football Edit

Spotlight not too big for Arkansas true freshmen Stromberg, Soli, more

Arkansas true freshman defensive end Mataio Soli.
Arkansas true freshman defensive end Mataio Soli.

When Arkansas signed its highest ranked class in a decade, the pitch was to come in and earn the right to play as true freshmen. True to its word, the Razorback coaching staff has played 10 true freshmen in the first two games of the season.

Though some have come in sparingly, like former 4-stars safety Jalen Catalon, corner Devin Bush and defensive tackle Marcus Miller, others have already been called upon to play very significant snaps.

We had a spotlight on Arkansas's two true freshmen starters at wide receiver last week and they proved once again versus Ole Miss that the spotlight is not too big. Everyone expected Trey Knox and Treylon Burks to come in and be exceptional right away, the injuries to junior Jordan Jones and senior Deon Stewart simply expedited their rise.

Unlike Burks and Knox, the latter of whom was named Arkansas's player of the game for his six reception, 88-yard performance, Tulsa native Ricky Stromberg was not pegged to start this early after arriving in Fayetteville underweight due to illness.

Stromberg was down 14 pounds from his signing day weight and at 266, most assumed he'd be forced to redshirt before contributing. Now, the true freshman is fluctuating between 277 and 280 pounds, and he's still the lightest offensive lineman on the roster. However, standing at 6-foot-4, Stromberg's relative strength is immense and his athleticism allows him to compete with SEC tackles and ends anyways.

One of the latest commitments of the early 2019 signing class, Stromberg was called to step up in the absence of injured senior and former defensive lineman Austin Capps.

Despite filling in for Capps who carries roughly 35 pounds more than the freshman and has 255 more offensive snaps, Stromberg performed admirably at left guard and was graded Arkansas's second-best lineman in week two after playing every single down. Stromberg posted an 84.4 in pass protection, a score only posted by the likes of NFL players/prospects Hjalte Froholt, Brian Wallace and Johnny Gibson Jr. a handful of times in 2018.

"We say all the time to earn playing time in a game you’ve got to earn it in practice," Craddock said. "He’s the epitome of that. He’s worked his butt off and had a really good training camp, earned that spot.

"We told him he’s going to start on the road in the SEC and he’s like ‘Okay.’ It didn’t really faze him. So we felt really, really confident putting him in there. He did really, really well."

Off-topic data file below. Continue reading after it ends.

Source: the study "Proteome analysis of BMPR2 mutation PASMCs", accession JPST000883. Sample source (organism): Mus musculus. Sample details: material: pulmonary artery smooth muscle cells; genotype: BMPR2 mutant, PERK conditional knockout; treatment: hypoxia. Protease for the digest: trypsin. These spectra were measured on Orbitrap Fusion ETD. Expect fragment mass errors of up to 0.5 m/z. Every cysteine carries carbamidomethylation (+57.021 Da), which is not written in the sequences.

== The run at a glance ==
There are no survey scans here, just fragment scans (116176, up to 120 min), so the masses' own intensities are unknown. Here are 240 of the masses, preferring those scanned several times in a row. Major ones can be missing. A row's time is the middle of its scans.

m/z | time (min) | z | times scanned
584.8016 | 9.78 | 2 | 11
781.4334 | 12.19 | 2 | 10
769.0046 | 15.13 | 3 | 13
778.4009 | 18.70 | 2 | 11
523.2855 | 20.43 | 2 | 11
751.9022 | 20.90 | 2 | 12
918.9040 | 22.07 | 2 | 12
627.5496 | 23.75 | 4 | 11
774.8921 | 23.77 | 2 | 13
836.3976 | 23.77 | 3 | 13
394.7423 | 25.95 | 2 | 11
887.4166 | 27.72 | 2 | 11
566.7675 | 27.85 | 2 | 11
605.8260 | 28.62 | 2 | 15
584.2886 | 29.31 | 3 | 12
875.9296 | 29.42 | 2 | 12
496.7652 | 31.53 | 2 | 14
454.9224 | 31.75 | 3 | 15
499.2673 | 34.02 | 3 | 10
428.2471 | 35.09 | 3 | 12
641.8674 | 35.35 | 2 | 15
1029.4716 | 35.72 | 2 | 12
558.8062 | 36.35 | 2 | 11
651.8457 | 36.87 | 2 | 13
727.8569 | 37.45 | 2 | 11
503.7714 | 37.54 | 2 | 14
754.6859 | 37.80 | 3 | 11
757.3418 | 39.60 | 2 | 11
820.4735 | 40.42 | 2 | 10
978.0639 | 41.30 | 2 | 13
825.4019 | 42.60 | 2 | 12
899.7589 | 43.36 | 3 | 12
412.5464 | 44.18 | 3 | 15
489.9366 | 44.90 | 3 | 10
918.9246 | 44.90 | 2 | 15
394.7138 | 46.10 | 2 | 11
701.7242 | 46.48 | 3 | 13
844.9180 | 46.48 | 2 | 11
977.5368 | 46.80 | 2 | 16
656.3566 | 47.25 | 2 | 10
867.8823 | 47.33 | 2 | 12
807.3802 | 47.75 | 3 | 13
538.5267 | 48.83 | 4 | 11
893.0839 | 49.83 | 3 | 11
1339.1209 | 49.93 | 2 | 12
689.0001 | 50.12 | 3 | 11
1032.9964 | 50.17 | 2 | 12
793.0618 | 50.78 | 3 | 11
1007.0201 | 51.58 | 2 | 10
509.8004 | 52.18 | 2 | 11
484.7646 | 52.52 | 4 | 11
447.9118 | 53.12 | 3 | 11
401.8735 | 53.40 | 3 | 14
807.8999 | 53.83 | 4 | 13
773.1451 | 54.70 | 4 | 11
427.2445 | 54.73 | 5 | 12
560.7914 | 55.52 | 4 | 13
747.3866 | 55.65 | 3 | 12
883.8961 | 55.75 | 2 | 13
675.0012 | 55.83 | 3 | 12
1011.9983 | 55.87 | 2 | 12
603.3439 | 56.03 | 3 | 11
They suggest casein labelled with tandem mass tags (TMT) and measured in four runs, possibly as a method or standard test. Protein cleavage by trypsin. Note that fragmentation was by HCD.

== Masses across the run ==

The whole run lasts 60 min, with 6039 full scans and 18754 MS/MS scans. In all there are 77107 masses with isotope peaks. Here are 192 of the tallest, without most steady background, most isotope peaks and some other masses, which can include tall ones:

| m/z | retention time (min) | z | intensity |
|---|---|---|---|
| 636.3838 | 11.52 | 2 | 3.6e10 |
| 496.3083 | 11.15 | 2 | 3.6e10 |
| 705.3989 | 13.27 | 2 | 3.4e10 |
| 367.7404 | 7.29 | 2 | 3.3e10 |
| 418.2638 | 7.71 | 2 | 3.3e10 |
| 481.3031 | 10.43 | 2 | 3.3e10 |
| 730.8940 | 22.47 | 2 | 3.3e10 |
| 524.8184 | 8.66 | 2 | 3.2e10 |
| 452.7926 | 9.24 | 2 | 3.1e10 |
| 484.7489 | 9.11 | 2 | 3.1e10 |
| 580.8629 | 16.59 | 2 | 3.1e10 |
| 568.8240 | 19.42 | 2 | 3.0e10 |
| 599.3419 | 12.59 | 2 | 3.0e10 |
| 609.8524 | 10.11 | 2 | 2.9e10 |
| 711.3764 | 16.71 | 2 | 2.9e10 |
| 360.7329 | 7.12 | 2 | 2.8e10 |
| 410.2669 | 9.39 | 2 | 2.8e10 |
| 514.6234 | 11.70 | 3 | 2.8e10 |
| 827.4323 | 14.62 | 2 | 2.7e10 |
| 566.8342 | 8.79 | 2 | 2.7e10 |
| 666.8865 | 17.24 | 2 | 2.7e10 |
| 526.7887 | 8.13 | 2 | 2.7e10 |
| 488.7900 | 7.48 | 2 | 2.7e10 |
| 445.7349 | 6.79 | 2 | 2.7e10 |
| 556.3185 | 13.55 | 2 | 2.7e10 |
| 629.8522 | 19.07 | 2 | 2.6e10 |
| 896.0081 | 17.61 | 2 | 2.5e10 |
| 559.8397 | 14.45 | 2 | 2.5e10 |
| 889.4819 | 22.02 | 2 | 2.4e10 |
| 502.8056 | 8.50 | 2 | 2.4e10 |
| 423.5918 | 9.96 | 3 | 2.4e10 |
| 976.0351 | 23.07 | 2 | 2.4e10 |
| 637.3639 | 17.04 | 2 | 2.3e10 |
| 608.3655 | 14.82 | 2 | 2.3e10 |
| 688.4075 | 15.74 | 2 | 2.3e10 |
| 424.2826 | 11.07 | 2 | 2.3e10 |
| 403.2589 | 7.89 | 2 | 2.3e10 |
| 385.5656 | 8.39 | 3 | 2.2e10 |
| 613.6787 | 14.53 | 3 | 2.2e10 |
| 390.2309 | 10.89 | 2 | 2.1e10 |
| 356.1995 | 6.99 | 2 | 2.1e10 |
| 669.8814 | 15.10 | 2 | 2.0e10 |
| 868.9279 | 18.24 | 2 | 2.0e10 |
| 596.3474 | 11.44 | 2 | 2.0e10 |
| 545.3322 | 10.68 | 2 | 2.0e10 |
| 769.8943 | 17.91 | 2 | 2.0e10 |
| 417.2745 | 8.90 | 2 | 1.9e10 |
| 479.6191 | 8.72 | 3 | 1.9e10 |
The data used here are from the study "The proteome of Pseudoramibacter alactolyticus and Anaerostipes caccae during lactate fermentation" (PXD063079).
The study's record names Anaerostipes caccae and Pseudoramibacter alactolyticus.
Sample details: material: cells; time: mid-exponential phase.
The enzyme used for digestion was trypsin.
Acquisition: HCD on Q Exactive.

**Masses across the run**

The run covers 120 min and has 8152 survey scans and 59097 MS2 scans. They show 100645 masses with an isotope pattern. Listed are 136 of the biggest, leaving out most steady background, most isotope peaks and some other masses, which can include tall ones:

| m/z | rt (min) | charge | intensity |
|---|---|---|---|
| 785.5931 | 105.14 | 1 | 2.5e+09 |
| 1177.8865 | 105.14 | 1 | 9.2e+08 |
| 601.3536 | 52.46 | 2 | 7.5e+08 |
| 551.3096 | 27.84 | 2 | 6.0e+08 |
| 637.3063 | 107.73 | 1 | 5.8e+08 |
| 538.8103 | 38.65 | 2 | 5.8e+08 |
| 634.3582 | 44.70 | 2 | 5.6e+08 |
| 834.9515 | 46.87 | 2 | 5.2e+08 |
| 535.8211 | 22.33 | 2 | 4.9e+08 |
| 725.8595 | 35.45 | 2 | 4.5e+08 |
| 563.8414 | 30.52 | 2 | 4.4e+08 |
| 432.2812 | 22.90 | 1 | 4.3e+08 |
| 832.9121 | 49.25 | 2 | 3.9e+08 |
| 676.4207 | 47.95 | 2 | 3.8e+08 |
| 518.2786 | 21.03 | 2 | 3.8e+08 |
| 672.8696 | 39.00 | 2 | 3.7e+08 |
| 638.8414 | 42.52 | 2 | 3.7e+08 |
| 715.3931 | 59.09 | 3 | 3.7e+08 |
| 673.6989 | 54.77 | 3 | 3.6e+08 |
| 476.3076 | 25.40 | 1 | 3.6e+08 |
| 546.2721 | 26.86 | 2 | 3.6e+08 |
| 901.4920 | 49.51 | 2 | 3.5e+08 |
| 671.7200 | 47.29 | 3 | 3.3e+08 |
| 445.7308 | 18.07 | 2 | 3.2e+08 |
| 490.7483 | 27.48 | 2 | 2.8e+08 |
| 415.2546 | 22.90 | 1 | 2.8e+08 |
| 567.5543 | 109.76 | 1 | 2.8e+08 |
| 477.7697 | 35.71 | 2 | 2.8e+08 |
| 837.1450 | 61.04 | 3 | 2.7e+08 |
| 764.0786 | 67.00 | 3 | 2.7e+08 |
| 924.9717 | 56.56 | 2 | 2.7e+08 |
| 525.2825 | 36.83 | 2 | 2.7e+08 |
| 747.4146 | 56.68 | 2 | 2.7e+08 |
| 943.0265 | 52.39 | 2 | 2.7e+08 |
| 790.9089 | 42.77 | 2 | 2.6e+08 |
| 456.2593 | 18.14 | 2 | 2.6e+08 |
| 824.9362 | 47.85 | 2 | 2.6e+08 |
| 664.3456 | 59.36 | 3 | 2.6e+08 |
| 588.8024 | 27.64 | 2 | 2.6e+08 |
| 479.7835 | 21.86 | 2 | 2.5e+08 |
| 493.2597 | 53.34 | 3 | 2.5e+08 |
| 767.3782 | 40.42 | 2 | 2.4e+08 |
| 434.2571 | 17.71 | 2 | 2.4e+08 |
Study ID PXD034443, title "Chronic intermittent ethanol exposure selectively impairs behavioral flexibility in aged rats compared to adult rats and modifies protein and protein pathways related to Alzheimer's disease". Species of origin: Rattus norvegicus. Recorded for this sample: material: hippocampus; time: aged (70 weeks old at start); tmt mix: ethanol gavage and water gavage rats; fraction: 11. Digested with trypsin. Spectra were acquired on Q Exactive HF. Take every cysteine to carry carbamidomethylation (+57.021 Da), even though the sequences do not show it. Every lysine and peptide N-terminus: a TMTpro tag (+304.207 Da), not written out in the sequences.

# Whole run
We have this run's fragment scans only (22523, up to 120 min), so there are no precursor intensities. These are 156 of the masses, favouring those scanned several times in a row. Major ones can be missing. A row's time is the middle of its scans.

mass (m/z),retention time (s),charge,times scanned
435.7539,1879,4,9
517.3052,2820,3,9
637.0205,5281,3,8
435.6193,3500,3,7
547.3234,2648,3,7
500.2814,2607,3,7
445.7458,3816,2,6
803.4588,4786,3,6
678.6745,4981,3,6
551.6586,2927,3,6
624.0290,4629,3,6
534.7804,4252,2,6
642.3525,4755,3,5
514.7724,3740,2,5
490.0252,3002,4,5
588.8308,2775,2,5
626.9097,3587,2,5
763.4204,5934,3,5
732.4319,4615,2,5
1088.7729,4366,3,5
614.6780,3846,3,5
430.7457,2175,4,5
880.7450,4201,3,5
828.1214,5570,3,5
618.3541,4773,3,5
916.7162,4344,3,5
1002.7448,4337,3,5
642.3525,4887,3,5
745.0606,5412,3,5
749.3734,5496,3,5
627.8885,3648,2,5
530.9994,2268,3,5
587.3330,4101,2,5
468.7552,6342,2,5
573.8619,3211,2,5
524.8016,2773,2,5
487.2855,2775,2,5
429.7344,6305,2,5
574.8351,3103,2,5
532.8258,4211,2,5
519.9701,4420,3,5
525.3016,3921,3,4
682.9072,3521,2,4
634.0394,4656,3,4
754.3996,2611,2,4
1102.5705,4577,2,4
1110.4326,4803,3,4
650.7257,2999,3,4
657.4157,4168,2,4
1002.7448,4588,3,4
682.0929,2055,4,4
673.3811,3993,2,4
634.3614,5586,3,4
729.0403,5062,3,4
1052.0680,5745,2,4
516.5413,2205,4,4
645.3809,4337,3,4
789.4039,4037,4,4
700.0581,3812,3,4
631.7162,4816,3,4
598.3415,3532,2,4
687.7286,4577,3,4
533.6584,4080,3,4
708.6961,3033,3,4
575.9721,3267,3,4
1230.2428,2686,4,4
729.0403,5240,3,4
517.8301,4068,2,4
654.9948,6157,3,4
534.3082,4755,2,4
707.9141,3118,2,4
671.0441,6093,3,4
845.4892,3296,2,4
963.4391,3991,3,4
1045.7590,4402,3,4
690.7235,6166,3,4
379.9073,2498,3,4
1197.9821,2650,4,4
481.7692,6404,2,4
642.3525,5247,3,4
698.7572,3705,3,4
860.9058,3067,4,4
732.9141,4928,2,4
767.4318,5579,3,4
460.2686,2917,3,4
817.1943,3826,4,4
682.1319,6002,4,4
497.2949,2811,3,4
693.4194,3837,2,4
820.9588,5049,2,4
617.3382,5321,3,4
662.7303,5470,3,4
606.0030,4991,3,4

That's not to claim Stromberg was perfect, like two of his more veteran teammates he scored below 60 in run blocking, but head coach Chad Morris was very pleased with his overall performance.

"I thought Ricky played really well," Morris said Monday after the loss. "We missed a call late in the game that allowed penetration to come right over the top of him for a TFL, but I thought he played really well. I’m excited about him."

With Stromberg performing well and Capps due to return to the field for Colorado State, it wouldn't be crazy think Dustin Fry might try moving Myron Cunningham to left tackle and either Capps or Stromberg to right guard to have them both on the field.

However, Colton Jackson did post the highest run blocking grade so it could hurt the run game to take him off the field. Watching the movement on the offensive line will be interesting on Saturday afternoon as Stromberg has clearly earned some more snaps.

Arkansas was also able to get three true freshmen defensive ends into the game in week two, all three getting significant snaps.

Mataio Soli, son of Junior Soli, one of two Razorback legacies bookending the defensive line, made his first start on Saturday and played 53 hard-earned snaps with a fractured right hand that he sustained after 30 reps in game one. Soli was one of the most sound tacklers of the game but, like the whole defensive line Saturday, he struggled to get pressure on the quarterback. He was credited with two tackles and a quarterback hit.

The Georgia native and former 4-star got the start due to injuries to seniors Dorian Gerald, out for the season, and Jamario Bell who is likely out for another week according to the staff.

Providing much-needed depth for Soli and fellow starter Gabe Richardson were former 4-star Collin Clay and the other legacy, son of Ricky Williams, Zach Williams. Williams played sparingly in week one and came in on 23 snaps for Richardson on the left side while Clay got his first start against Ole Miss and played 28 snaps. Clay didn't put up any stats while he was on the field but Williams had three tackles.

With or without stats, the experience the true freshmen are getting is going to be very valuable in the future and it sounds like there's going to be plenty more opportunities this season.

"I thought Zach Williams gives us some speed off the edge, I thought he did some really good things," Morris said. "Soli is very powerful, going to have a great career. Collin Clay is a force. Just getting these young guys the experience they need to get to continue to grow, we’ve got to grow them up, that’s on us as coaches to do."

The final true freshman that got significant reps was starting nickel Gregory Brooks Jr. Despite not grading out well by ProFootballFocus's standards, the defense's worst-graded player in week two, there was not one iota of quit in the Louisiana native who played 99 percent of the defensive downs.

Ole Miss continually went after him and managed to get eight receptions out of the 10 times he was targeted. He's the team's most talented option at nickel, so all the coaches can do right now is have patience, continue to give him experience and hope he learns and develops quickly.